Tiffany Haddish Clarifies Cosby Statement: "Sometimes You Are Going To Make Bad Jokes"

Photo: Jason LaVeris/FilmMagic.
After her statement on comedian Bill Cosby generated a flurry of attention yesterday, Tiffany Haddish addressed the controversy.
"It was a joke,” she told the audience at a Television Critics Association panel, as Vanity Fair reports. “I don’t know if you’ve ever been interviewed. You go through about 27 interviews and you’re supposed to be humorous—sometimes you are going to make some bad jokes."
She then added, "I’m not afraid to do any kind of role as long as it doesn’t compromise my morals. I don’t agree with what he did, but I’m not afraid of the big bad wolf."
This story was originally published on July 27 at 12:00 p.m.
Tiffany Haddish, the mile-a-minute comedian making waves with this summer's Girls Trip, said in an interview that she would still work with Bill Cosby.
"I still want to work with Bill Cosby, I don't care, I'll drink the juice. I'll drink the juice. I'll take a nap. I don't give a damn," Haddish, 39, told the L.A. Times when asked about her comedy goals.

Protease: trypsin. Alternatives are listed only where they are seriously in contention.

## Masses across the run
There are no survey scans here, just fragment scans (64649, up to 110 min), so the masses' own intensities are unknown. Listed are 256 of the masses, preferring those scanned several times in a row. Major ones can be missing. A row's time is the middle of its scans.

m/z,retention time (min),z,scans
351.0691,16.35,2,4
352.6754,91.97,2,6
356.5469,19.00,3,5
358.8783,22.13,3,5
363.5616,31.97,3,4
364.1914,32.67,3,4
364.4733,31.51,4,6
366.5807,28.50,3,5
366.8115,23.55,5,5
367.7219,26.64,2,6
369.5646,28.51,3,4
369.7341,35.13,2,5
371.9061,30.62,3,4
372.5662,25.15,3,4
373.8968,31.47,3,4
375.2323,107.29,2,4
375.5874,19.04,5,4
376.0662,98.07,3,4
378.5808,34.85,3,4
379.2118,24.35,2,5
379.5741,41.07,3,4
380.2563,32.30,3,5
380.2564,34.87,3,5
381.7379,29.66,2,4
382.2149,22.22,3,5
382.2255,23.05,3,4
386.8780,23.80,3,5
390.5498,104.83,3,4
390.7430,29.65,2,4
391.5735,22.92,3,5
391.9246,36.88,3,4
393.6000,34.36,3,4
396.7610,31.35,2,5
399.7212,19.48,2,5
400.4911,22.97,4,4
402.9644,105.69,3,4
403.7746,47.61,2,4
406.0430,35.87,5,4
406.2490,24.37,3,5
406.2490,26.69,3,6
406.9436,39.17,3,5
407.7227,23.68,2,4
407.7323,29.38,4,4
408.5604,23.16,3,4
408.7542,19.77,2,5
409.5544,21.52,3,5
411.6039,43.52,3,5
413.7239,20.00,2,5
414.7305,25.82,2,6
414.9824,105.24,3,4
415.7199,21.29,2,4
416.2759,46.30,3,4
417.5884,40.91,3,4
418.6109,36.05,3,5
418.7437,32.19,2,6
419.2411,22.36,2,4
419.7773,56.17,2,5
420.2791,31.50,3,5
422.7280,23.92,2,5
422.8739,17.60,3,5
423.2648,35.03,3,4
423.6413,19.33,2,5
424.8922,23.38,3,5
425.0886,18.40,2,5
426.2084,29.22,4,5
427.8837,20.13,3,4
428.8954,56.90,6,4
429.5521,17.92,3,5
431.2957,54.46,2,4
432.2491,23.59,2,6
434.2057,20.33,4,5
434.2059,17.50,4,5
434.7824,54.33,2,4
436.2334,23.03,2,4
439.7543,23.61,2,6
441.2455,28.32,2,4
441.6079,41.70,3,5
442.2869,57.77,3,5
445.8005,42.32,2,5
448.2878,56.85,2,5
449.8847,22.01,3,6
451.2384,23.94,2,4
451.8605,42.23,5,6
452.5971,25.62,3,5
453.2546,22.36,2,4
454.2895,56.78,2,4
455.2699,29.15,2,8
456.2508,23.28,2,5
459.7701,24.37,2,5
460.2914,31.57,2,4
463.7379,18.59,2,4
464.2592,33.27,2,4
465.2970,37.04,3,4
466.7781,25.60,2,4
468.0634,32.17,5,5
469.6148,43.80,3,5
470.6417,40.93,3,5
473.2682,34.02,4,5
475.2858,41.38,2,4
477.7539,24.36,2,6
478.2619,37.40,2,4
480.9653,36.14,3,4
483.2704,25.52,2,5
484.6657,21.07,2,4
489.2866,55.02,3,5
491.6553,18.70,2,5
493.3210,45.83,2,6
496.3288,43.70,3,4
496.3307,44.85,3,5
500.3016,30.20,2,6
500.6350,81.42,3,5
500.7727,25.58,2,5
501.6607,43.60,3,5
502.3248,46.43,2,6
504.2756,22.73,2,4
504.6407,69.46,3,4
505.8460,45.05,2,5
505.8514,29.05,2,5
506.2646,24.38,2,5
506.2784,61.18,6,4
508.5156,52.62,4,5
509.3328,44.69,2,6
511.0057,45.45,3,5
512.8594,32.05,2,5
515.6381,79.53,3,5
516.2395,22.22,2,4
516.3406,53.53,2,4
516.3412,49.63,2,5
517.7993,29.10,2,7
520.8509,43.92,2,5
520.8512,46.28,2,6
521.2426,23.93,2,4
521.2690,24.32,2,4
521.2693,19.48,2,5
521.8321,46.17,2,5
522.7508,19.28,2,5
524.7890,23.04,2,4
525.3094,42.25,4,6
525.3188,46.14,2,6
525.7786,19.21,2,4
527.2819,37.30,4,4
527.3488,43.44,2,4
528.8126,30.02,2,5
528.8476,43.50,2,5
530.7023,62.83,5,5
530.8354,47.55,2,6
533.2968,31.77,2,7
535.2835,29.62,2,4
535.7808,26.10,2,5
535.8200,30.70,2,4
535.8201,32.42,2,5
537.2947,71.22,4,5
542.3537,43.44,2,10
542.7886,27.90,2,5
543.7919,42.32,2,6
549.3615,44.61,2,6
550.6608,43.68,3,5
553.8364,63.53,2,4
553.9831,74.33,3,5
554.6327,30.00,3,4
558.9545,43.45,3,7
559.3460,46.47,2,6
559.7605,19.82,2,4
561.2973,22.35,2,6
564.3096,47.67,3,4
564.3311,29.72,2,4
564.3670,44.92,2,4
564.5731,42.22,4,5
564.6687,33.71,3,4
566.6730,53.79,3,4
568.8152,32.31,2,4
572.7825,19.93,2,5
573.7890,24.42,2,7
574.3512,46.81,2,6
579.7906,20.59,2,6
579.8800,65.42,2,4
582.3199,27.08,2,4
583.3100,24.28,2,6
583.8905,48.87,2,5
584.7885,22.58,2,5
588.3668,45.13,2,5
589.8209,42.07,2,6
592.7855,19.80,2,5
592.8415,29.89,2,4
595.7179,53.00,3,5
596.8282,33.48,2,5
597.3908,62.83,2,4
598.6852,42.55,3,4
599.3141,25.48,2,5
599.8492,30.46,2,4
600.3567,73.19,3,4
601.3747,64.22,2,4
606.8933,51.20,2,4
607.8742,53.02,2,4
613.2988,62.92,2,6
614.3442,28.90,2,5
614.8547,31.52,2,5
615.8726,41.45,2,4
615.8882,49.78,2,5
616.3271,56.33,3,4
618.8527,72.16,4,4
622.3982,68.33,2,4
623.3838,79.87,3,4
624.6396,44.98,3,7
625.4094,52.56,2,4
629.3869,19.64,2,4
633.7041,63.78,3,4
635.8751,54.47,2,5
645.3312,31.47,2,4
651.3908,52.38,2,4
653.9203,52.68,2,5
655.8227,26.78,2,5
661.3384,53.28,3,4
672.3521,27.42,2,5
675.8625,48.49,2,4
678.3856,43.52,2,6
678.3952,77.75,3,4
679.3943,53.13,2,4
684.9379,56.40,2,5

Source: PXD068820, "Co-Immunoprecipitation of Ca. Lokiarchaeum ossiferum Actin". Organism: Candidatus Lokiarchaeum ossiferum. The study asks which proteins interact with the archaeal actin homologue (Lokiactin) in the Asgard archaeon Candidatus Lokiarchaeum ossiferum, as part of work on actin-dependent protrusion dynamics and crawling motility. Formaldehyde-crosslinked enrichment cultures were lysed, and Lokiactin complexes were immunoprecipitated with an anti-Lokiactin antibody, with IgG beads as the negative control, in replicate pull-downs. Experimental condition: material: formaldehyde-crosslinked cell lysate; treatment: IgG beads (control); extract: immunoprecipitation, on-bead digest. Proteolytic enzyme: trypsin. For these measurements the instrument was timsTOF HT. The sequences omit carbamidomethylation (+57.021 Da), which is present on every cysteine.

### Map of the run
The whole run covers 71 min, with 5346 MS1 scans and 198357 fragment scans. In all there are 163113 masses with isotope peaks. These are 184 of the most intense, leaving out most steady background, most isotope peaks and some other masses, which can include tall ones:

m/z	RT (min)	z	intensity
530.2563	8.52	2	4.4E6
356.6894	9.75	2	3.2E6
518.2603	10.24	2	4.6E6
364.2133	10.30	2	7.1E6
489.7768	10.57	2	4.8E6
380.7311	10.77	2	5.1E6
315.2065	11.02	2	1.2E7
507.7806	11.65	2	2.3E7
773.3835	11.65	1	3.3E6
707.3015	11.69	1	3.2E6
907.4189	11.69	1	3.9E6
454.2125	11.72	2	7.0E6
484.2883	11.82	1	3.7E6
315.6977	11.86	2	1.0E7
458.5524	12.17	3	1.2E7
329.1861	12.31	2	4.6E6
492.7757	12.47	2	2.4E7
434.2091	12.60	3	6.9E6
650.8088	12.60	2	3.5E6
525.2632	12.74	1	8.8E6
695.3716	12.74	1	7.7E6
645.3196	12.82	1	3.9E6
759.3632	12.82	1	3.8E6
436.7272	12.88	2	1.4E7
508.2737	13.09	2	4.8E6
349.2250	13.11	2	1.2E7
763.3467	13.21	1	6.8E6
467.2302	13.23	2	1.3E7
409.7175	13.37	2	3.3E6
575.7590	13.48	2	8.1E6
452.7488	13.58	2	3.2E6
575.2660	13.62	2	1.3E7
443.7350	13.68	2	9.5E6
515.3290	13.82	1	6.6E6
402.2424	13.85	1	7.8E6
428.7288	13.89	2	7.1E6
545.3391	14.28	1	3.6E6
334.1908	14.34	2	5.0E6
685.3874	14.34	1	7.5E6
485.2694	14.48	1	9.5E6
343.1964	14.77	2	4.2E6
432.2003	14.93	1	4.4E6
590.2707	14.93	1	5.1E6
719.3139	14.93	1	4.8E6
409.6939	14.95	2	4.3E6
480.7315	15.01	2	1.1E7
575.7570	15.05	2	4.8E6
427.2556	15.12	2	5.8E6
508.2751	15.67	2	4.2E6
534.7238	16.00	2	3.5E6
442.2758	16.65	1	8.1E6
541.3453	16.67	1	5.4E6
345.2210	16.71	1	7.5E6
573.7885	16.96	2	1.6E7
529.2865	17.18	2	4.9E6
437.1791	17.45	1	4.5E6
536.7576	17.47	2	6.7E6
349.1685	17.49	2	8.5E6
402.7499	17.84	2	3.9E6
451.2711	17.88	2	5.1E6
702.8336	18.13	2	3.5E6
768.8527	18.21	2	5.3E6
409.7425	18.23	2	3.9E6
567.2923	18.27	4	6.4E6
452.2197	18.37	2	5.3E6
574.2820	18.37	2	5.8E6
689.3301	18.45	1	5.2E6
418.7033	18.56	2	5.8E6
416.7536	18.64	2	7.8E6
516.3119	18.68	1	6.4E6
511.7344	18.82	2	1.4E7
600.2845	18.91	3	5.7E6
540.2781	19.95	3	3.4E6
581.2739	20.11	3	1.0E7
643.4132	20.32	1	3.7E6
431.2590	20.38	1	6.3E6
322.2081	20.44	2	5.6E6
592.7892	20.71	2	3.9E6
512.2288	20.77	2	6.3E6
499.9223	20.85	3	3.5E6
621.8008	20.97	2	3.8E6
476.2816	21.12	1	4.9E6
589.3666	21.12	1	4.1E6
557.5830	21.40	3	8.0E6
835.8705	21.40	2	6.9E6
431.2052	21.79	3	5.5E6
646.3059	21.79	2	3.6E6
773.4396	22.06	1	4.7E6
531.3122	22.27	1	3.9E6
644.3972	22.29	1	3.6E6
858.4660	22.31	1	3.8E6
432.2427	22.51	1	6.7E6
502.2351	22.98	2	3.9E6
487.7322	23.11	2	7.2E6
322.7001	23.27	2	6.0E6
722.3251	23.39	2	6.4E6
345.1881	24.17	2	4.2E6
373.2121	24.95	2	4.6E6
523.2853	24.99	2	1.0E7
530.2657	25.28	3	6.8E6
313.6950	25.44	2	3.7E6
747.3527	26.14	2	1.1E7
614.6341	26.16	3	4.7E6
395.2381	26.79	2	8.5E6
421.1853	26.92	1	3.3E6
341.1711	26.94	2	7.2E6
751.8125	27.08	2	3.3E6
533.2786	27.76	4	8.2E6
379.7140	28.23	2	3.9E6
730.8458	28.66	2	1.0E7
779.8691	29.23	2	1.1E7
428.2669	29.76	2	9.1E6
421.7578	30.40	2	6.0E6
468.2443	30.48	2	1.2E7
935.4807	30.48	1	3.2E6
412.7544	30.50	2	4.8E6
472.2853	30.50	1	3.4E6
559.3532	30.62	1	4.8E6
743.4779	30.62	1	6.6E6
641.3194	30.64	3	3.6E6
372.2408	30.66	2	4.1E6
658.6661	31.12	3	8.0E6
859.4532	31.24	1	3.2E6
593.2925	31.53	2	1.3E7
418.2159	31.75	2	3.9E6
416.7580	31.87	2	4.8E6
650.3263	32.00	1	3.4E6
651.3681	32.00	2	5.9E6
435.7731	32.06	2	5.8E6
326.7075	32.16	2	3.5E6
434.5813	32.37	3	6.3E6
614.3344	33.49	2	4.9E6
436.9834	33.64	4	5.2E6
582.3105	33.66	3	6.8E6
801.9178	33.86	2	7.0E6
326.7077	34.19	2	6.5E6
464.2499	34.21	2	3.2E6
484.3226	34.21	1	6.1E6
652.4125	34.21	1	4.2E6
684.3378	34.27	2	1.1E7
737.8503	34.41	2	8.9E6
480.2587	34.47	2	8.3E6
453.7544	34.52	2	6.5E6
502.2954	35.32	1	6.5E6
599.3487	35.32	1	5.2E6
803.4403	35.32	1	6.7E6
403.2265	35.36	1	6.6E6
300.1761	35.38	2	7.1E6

She continued, "But seriously, I would love for him to play my grandfather in something."
Surely, she can't be serious. Bill Cosby? The one who has been accused of sexual assault and rape over 50 times? That Bill Cosby?
It's worth pointing out that Haddish is a comedian — she may not be serious. She could also be semi-serious, as I am when I declare my love for One Direction. (Yes, I like them. Yes, I sort of hate them.)
Thankfully, Haddish has other comedic inspirations. She names Richard Pryor, Lenny Bruce, Carol Burnett, Moms Mabley, Mo'Nique, and even her Girls Trip co-star Regina Hall among them.
"Regina is a comedic genius, and I love that I got the opportunity to work with her and to watch her and to be able to learn from her. Now, I already have [comedic] timing, but her time is so on time that I want my time to get even better," Haddish said of her co-star.
And Pryor — one of the comedy greats — actually taught Haddish when she attended "comedy camp" in 1997.
"[Pryor] said that people don't come to comedy shows because they want to hear about your problems or politics or religion or what's going on in the world. They come to comedy shows to have fun. So when you're on stage, you need to be having fun," Haddish said of the experience. "I took that philosophy with me and I do that in everything that I do. No matter what the situation, I try to have fun."
Haddish has a stand-up comedy special coming out this August and a book called The Last Black Unicorn coming out in December. Something tells me she won't be working with Bill Cosby anytime soon.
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